I slept in a different place every night for the last seven nights. This may or may not be a record for me. It seems this sort of thing is becoming fairly common in my life; I had a similar five-day streak just four weeks ago. I’ve been bouncing between home to hotel to tent to friend’s couch and home again like a little brunette pinball.
I was born on a Thursday, and, as the nursery rhyme says, Thursday’s child has far to go. I entered this world via a naval hospital, where my dad was stationed for boot camp, and two weeks later, we drove from Tennessee to California. My first bed was a laundry basket, where I slept on the floor of our old pickup as we traversed the country. For my third birthday, I got a shiny red tricycle. I have a very vivid memory of riding it on the sidewalk outside our apartment, and being called back inside after a few minutes, because my birthday party was still in progress. I thought, “Wait, I have places to go on this thing!” Twenty years later, I was thinking the same thing on a shiny red hybrid commuter bicycle.
Fortunately for me, my husband was also born on a Thursday. He gets it. We went on a road trip for our honeymoon. He circumnavigated the globe last year on a business trip. By volume, we have as much luggage in our house as we do books. A tally would probably indicate that we travel separately more often than we do together. Many of our best conversations are conducted through emoticon.
The next time I move, which will likely be in the near future, will be my… 28th? time relocating as an adult. That’s since 1993. Sometimes people ask me why I’ve moved so much. I wasn’t a military brat, my family didn’t move a lot when I was a kid, and I don’t particularly have a reason. I get restless. I’ve never lived in a house or apartment I liked well enough to stay put. Some people have a dream house, in the same way they have a dream wedding, but I never have. My one house dream is to live in a place that doesn’t have carpets.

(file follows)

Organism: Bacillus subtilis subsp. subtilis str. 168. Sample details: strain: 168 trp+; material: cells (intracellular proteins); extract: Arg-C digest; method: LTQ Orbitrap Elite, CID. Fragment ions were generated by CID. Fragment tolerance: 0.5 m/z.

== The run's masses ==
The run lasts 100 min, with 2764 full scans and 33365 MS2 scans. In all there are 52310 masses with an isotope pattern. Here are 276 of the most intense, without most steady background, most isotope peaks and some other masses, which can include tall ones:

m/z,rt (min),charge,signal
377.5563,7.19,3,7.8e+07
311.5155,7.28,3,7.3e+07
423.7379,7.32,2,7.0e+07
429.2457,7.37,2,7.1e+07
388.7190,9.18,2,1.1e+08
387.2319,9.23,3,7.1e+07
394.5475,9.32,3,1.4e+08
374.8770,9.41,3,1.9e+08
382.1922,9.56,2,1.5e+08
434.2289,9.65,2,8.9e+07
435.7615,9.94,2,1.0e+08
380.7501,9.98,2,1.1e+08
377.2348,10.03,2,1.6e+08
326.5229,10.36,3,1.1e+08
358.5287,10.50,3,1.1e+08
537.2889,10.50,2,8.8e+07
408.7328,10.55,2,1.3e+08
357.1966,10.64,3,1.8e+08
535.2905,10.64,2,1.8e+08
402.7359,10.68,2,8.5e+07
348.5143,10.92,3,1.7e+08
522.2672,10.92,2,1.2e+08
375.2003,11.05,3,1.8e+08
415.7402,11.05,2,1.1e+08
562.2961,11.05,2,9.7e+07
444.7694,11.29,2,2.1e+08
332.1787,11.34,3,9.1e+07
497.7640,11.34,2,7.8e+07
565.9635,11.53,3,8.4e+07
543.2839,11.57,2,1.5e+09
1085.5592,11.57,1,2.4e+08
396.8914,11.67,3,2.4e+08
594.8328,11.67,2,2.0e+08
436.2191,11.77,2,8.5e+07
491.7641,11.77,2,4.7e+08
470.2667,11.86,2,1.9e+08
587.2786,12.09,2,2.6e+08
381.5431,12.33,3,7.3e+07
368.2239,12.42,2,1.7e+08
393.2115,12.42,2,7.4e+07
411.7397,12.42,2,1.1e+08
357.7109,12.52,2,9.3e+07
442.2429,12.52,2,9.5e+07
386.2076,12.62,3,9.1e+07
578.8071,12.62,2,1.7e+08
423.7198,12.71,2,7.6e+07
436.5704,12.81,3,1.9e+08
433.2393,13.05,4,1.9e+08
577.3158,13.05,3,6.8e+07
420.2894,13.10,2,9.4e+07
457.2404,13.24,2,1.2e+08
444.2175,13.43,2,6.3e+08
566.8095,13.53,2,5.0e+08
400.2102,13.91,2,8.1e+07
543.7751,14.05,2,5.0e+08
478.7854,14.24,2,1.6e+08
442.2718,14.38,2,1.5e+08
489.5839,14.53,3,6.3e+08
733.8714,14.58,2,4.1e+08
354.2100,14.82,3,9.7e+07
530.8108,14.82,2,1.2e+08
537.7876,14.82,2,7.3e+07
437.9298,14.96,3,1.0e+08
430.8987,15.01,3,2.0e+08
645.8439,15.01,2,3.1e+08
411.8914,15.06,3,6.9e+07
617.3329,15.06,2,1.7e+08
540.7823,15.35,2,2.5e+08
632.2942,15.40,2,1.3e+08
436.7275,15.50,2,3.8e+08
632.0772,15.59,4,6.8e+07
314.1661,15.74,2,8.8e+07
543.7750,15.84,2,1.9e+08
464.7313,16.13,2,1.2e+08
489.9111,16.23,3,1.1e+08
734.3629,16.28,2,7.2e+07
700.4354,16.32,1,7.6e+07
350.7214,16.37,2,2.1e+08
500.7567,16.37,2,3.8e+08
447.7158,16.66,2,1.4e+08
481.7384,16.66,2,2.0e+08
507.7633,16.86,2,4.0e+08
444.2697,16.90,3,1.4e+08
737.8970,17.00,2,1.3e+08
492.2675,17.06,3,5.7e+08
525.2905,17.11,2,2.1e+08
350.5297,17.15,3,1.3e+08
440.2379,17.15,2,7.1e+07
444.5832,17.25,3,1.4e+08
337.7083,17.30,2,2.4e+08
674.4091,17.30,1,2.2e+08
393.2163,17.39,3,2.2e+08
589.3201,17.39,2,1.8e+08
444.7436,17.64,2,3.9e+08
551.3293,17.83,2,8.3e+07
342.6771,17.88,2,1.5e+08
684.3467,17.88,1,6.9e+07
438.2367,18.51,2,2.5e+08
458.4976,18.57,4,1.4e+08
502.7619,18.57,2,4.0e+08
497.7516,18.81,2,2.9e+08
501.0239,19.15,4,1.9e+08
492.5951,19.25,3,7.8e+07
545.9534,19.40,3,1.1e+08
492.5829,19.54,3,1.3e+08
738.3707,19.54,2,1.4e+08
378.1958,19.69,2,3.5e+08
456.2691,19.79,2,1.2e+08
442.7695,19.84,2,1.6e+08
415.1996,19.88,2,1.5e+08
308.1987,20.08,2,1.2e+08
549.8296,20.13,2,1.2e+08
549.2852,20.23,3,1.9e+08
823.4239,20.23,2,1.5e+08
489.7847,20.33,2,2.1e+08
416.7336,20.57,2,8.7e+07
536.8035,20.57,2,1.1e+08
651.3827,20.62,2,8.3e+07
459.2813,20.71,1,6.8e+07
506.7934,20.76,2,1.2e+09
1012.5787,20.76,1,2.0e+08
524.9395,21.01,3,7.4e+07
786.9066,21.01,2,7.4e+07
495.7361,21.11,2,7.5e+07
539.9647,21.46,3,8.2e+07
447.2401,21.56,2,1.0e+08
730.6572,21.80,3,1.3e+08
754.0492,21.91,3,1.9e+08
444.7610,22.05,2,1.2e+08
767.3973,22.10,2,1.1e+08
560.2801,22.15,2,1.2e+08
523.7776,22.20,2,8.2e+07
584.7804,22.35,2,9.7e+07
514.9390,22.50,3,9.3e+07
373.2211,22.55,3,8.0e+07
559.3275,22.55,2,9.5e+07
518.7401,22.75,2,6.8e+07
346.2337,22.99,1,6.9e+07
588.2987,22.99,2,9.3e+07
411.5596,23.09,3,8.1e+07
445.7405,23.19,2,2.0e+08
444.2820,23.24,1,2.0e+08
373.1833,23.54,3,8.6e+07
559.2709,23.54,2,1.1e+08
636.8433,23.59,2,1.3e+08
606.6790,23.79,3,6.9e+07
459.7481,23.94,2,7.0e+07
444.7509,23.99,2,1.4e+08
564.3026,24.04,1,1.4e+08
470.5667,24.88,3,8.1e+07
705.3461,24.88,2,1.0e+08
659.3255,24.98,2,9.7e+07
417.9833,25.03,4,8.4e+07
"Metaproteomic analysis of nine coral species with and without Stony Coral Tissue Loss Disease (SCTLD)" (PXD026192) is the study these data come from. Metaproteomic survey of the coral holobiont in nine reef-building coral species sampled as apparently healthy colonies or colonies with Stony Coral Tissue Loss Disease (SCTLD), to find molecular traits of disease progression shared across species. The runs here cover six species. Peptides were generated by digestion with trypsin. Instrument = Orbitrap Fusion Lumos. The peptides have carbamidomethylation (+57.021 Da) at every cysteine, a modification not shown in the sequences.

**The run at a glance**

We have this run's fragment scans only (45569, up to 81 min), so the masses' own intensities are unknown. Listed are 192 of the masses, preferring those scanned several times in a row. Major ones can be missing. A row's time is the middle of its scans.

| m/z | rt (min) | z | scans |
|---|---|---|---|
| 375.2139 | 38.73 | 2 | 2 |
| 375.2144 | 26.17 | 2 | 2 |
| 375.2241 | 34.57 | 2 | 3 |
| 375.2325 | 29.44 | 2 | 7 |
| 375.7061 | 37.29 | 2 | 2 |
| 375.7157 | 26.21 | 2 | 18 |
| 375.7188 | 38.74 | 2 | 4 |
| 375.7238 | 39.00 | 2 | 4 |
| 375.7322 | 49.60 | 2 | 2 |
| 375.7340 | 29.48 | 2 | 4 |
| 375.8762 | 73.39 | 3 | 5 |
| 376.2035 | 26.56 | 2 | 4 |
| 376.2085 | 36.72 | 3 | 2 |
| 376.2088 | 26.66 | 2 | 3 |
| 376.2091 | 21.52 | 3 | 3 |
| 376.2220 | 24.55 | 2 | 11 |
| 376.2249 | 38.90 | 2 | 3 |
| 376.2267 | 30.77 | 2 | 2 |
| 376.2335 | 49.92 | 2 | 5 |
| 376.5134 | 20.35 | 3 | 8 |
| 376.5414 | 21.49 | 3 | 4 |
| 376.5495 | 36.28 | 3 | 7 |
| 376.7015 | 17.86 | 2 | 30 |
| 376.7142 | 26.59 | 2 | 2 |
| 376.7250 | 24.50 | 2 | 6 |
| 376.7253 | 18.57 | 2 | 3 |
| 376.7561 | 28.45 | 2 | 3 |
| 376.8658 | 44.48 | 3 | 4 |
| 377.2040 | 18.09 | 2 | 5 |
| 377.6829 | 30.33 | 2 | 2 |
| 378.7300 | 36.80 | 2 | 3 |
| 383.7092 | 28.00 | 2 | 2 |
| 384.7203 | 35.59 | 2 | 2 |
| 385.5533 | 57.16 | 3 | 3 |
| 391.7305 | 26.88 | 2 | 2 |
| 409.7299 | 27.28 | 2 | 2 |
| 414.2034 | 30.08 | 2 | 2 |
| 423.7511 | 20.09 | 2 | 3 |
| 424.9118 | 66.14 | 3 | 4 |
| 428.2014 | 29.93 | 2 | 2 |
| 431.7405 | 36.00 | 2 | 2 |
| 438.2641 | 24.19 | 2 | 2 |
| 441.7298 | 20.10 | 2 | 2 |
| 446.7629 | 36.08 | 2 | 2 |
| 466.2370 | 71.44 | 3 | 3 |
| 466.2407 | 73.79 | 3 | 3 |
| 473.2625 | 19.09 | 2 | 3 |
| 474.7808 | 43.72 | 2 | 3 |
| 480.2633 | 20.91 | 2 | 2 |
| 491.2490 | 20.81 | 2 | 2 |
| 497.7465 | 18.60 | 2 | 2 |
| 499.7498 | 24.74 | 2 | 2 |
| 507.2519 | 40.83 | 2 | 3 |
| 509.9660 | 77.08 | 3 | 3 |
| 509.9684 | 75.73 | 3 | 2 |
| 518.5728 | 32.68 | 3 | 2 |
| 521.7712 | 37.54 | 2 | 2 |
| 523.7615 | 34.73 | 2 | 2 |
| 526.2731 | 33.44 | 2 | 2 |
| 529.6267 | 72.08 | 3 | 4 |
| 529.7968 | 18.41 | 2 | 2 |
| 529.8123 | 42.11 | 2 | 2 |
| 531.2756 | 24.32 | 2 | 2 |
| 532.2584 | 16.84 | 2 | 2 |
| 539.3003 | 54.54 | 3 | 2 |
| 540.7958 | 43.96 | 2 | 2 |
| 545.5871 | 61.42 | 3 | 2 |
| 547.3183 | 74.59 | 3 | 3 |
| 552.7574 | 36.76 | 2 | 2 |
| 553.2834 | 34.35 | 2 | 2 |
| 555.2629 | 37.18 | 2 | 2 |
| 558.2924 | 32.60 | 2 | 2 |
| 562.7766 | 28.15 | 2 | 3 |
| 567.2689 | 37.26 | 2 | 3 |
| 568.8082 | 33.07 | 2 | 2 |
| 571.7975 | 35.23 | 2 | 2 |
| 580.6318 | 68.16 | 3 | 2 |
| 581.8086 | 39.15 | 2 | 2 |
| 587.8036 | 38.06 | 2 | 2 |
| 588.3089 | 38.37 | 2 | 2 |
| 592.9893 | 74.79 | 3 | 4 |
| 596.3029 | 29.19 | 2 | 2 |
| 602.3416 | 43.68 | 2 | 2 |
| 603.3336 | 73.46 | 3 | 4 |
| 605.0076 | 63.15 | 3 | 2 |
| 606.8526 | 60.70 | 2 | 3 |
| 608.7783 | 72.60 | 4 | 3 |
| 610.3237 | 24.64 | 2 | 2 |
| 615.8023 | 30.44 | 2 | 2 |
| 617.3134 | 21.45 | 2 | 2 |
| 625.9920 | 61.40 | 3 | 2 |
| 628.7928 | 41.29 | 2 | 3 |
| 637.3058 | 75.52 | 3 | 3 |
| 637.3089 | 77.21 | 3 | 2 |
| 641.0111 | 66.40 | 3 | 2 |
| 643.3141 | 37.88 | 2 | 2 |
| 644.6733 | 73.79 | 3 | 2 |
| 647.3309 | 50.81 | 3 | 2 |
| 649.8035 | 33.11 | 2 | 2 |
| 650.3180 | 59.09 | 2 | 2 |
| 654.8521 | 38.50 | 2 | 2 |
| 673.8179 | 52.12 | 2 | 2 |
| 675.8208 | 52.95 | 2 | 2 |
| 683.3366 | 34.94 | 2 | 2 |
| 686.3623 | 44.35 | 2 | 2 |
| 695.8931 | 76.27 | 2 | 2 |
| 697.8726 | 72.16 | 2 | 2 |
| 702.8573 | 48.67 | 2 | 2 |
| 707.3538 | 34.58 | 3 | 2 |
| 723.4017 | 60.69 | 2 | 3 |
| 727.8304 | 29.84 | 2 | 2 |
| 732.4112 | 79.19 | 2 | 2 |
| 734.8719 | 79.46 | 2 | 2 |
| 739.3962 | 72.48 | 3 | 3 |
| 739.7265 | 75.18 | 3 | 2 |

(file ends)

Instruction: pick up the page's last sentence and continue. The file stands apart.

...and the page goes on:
Moving and traveling a great deal has fed my interest in minimalism. It’s much easier to pack up and go when you aren’t burdened by thousands of pounds of material possessions. Living in a tent for part of each year reminds me that the best parts of home are the infrastructural parts: plumbing, central heat, and a roof and walls that don’t blow around while you’re trying to sleep. There is nothing in my home that is nearly as beautiful as unspoiled wilderness, or anywhere near as interesting as a foreign country. Except for myself, of course. *fluttering eyelashes*
Home is where I keep my pets. Home is where I do laundry and pack up for the next trip. Home is the place that’s cheaper per night than most hotels, at least in my part of the world. Home is the most convenient place to collect my mail. Home, unfortunately, does not have free wi-fi. Home doesn’t have a concierge either. Home generally has my husband, though, and it’s guaranteed to have the second-most comfortable bed and pillows of my experience. Being a human pinball has its ways of making us appreciate the comforts of home all the more.
I've been working with chronic disorganization, squalor, and hoarding for over 20 years. I'm also a marathon runner who was diagnosed with fibromyalgia and thyroid disease 17 years ago.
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